No trip to Bali is complete without watching at least one Balinese dance, but did you know they have several different types? It is not widely known that not all Balinese dances are meant for entertainment; in fact, some dances in Bali are not performed to tourists as they are purely used as part of prayers or rituals. Before you go to Bali, it’s good to know about the different types, at least to know which ones to add to your itinerary so you can dance your way through your trip informed and inspired by this unique performance art.
The Barong dance, besides the Kecak dance, is arguably the most popular form of dance recommended to tourists. This dance and drama art form in Bali portrays the story of Barong, a force of good, and Rangda, the force of evil, as they engage in the battle of good and evil. As with most stories that involve good and evil, Barong always wins in the end. Traditionally, this form of dance was performed when Balinese people believed there is a disruption in the balance of good and evil which led to a disease epidemic. This dance is said to symbolically signify the balance returning, in hopes that it translates into the banishment of the epidemic.
The Kecak is another dance and drama in Bali that is often recommended to tourists. The most well-known spot to watch this dance is Uluwatu Temple. During the Kecak dance, a group of male dancers (though now there are female groups as well) do the Ramayana monkey chant, which involves moving their hands and arms while chanting the word “chak”. The dance was originally meant to help people go into a trance in order to carry out exorcisms. The movements depict the bravery of the Vanaras, a group of monkey soldiers led by Hanuman, who helped Lord Rama defeat Ravana in the Ramayana.
The topeng dance is also a dance and drama that is popular not only in Bali but in other parts of Indonesia as well. It’s not particularly a spiritual dance, but it features masked dancers who act out stories about the contradictory nature of humanity, all while accompanied by the gamelan. The stories may feature fabled kings, popular heroes, ancient myths, and more, and thus the storyline can be completely different from dance to dance. It’s a Balinese dance worth watching to try and interpret the interesting stories being portrayed, and perhaps even trigger a reflective mood. Don’t worry though, there often also tends to be comedic elements in the performance to lighten the spirit.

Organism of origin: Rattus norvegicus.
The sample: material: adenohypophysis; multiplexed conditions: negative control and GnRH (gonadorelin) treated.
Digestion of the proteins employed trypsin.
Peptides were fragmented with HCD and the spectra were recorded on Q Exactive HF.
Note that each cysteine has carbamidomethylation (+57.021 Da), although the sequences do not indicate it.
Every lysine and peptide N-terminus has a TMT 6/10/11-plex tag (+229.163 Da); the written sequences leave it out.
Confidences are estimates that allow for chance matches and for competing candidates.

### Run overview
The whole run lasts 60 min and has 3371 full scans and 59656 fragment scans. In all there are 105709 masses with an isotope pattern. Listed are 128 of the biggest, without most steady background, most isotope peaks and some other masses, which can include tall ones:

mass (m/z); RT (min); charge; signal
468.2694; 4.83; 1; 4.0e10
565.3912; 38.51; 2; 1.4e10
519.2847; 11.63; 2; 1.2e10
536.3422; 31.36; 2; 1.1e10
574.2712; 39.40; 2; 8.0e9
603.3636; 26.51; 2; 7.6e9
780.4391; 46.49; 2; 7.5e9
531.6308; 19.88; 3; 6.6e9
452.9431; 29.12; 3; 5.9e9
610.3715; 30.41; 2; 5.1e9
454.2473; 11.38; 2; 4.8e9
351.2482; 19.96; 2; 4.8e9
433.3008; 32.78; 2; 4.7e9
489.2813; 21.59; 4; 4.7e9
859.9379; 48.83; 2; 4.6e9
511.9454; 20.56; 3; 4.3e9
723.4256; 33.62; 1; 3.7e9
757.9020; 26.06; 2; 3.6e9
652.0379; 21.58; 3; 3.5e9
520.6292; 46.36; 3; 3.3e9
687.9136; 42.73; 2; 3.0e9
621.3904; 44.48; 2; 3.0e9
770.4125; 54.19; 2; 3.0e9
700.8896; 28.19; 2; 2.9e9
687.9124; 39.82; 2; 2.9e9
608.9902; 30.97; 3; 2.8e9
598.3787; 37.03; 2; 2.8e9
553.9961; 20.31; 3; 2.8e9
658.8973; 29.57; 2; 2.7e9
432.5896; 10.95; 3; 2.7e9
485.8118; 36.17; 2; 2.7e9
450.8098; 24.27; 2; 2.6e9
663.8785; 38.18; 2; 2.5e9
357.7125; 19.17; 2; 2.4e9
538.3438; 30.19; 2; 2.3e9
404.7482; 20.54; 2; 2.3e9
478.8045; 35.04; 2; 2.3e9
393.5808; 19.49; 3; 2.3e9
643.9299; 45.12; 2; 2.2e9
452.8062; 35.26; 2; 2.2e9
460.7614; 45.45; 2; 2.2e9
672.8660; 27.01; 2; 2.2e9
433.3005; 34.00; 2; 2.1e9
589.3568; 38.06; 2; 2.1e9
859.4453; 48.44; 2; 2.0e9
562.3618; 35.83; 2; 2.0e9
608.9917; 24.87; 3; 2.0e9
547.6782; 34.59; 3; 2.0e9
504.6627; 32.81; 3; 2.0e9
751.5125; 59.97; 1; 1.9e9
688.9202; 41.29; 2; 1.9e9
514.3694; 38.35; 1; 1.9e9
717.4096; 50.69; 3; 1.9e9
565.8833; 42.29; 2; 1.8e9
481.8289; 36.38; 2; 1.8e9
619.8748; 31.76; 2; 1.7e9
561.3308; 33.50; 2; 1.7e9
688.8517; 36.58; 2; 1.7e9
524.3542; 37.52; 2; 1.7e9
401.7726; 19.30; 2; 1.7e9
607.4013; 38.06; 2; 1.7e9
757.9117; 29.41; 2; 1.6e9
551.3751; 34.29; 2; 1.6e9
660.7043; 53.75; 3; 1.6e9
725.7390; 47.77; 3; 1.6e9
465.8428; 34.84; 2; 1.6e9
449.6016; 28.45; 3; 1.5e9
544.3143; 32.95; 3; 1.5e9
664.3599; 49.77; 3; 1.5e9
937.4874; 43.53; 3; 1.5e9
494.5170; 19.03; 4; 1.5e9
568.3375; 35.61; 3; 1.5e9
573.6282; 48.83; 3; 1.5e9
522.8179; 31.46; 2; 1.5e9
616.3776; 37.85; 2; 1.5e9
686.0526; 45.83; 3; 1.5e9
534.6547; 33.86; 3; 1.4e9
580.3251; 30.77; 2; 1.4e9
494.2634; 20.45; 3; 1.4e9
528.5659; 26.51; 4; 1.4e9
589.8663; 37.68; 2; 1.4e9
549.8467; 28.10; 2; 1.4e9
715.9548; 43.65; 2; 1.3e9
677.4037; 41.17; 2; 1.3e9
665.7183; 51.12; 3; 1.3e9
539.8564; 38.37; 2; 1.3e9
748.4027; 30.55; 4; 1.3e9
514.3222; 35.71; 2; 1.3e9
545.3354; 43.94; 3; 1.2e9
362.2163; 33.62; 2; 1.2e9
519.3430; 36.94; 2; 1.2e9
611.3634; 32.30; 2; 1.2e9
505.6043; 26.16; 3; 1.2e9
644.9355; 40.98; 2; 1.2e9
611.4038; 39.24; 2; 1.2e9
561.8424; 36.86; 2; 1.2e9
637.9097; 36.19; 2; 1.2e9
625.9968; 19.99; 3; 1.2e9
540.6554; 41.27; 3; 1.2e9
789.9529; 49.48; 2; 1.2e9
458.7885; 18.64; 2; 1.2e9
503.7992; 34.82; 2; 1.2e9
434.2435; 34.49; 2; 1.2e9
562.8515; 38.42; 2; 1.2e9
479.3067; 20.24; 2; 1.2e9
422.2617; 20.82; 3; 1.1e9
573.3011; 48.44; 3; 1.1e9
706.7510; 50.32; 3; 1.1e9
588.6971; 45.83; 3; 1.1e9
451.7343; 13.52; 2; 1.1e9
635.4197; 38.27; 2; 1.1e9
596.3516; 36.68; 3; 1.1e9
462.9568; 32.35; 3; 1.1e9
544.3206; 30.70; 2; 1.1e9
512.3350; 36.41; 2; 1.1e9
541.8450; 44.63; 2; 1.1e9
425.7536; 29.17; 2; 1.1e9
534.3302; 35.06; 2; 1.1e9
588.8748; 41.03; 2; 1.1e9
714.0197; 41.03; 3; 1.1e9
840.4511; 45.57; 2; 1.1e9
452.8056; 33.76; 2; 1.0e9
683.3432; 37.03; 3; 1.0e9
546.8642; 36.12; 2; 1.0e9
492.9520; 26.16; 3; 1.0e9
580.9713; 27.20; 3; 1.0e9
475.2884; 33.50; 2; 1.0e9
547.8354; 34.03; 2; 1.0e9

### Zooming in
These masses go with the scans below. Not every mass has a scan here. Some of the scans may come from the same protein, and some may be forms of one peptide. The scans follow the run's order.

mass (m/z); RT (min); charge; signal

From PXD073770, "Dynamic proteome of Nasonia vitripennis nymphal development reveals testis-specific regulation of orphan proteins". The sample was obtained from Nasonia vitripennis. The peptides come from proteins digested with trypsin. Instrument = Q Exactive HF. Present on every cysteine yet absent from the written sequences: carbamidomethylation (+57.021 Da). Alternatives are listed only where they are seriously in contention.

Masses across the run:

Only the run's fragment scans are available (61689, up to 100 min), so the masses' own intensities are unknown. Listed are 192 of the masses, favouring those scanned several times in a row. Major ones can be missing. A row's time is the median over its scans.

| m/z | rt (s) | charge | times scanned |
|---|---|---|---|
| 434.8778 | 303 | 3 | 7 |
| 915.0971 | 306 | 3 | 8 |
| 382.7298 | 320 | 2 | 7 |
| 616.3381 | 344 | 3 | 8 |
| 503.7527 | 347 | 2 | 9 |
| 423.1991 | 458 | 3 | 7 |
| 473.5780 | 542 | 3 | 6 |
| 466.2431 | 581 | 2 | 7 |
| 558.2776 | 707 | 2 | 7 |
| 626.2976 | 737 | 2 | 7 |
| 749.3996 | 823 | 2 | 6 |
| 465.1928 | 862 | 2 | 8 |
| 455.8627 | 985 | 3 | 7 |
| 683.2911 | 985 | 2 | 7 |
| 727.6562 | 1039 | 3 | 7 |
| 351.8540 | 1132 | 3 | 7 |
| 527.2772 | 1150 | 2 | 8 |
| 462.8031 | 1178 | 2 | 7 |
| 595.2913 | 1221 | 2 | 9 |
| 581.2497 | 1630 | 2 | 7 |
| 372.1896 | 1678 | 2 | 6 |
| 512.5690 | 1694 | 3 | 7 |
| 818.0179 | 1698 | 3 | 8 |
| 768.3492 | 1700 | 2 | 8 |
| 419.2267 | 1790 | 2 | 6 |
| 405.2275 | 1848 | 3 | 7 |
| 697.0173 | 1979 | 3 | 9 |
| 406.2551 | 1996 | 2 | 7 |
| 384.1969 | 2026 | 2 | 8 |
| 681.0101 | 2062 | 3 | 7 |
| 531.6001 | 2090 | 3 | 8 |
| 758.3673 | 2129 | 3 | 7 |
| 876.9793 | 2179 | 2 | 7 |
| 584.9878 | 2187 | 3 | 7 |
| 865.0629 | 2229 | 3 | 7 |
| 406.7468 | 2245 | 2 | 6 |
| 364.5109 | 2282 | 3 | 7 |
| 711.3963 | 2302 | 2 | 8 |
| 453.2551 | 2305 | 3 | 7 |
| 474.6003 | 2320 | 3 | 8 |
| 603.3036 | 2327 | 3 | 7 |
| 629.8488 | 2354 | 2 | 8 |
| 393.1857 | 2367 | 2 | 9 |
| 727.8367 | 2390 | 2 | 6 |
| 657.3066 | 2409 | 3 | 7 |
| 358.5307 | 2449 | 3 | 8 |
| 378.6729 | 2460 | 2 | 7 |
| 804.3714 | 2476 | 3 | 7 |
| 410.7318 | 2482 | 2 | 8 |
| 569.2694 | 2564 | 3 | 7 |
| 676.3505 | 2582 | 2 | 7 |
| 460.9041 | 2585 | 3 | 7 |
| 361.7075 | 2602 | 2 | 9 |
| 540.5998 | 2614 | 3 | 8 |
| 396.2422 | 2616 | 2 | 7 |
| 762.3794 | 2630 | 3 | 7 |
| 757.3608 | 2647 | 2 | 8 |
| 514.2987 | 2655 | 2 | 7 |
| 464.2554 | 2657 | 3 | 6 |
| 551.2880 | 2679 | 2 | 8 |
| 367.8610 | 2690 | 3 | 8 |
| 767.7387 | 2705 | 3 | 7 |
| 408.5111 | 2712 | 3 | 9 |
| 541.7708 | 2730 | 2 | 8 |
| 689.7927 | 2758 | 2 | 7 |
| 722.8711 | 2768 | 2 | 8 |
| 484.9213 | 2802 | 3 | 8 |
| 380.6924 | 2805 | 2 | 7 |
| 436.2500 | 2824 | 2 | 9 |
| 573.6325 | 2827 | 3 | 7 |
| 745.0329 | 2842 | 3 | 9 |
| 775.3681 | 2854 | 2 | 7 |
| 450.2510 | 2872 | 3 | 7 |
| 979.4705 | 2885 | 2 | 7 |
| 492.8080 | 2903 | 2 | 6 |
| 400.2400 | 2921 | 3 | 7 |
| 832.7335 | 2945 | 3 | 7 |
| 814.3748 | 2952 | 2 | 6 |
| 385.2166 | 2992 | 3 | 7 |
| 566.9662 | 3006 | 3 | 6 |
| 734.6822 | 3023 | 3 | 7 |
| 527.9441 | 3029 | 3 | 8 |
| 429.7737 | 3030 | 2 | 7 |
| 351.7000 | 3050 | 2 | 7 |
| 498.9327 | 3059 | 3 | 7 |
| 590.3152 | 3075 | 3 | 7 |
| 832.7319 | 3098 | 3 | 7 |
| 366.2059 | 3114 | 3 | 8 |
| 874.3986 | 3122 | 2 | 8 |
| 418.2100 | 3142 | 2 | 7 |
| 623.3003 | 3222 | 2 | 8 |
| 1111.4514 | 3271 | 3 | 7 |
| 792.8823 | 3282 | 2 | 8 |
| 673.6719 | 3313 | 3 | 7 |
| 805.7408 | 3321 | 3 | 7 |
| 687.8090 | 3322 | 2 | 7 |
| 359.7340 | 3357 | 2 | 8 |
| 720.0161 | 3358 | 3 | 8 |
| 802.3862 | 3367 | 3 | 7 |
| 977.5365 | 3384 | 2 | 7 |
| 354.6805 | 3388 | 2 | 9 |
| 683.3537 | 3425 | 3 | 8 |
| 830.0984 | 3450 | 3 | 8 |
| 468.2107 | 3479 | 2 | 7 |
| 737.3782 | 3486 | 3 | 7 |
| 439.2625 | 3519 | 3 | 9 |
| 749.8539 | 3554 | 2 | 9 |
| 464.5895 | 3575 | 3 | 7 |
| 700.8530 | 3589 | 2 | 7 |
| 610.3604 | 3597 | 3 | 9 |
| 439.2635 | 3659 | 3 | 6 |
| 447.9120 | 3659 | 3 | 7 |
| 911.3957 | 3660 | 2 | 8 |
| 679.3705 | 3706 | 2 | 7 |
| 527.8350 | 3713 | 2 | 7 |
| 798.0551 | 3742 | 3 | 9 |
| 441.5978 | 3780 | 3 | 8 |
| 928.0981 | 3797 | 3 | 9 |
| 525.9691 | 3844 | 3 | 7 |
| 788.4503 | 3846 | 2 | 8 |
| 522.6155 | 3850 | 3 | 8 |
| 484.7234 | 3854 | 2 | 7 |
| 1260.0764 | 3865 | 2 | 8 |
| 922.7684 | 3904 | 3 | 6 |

Compared to the Topeng dance, the Baris dance is more spiritual in nature and is often performed before or after prayer and funeral rituals, depending on the type of dance. In this inspiring Balinese dance, which can be a solo or group dance, the dancer or dancers use movement and expression to show the journey of a young soldier getting comfortable with his masculinity and eventually coming out as a commanding presence. The dance is often accompanied by gamelan, and for budding Balinese male dancers, this is often the first dance they learn to master for solo dance.
The Legong Bali dance is typically performed by female dancers, though nowadays men may perform it in women’s costumes. It is said this dance came about when an ancient prince fell ill and dreamed about this dance being performed by two maidens. He then arranged for the dance to be performed and it has stayed as an art form ever since. The Legong dance is an entrancing dance to watch, as it has complex footwork, delicate finger movements, and fixating facial expressions. As with most Balinese dances, the dance itself tells a story; in this case, a story of a princess who is kidnapped by a bad man and how subsequently, the villain gets his just desserts.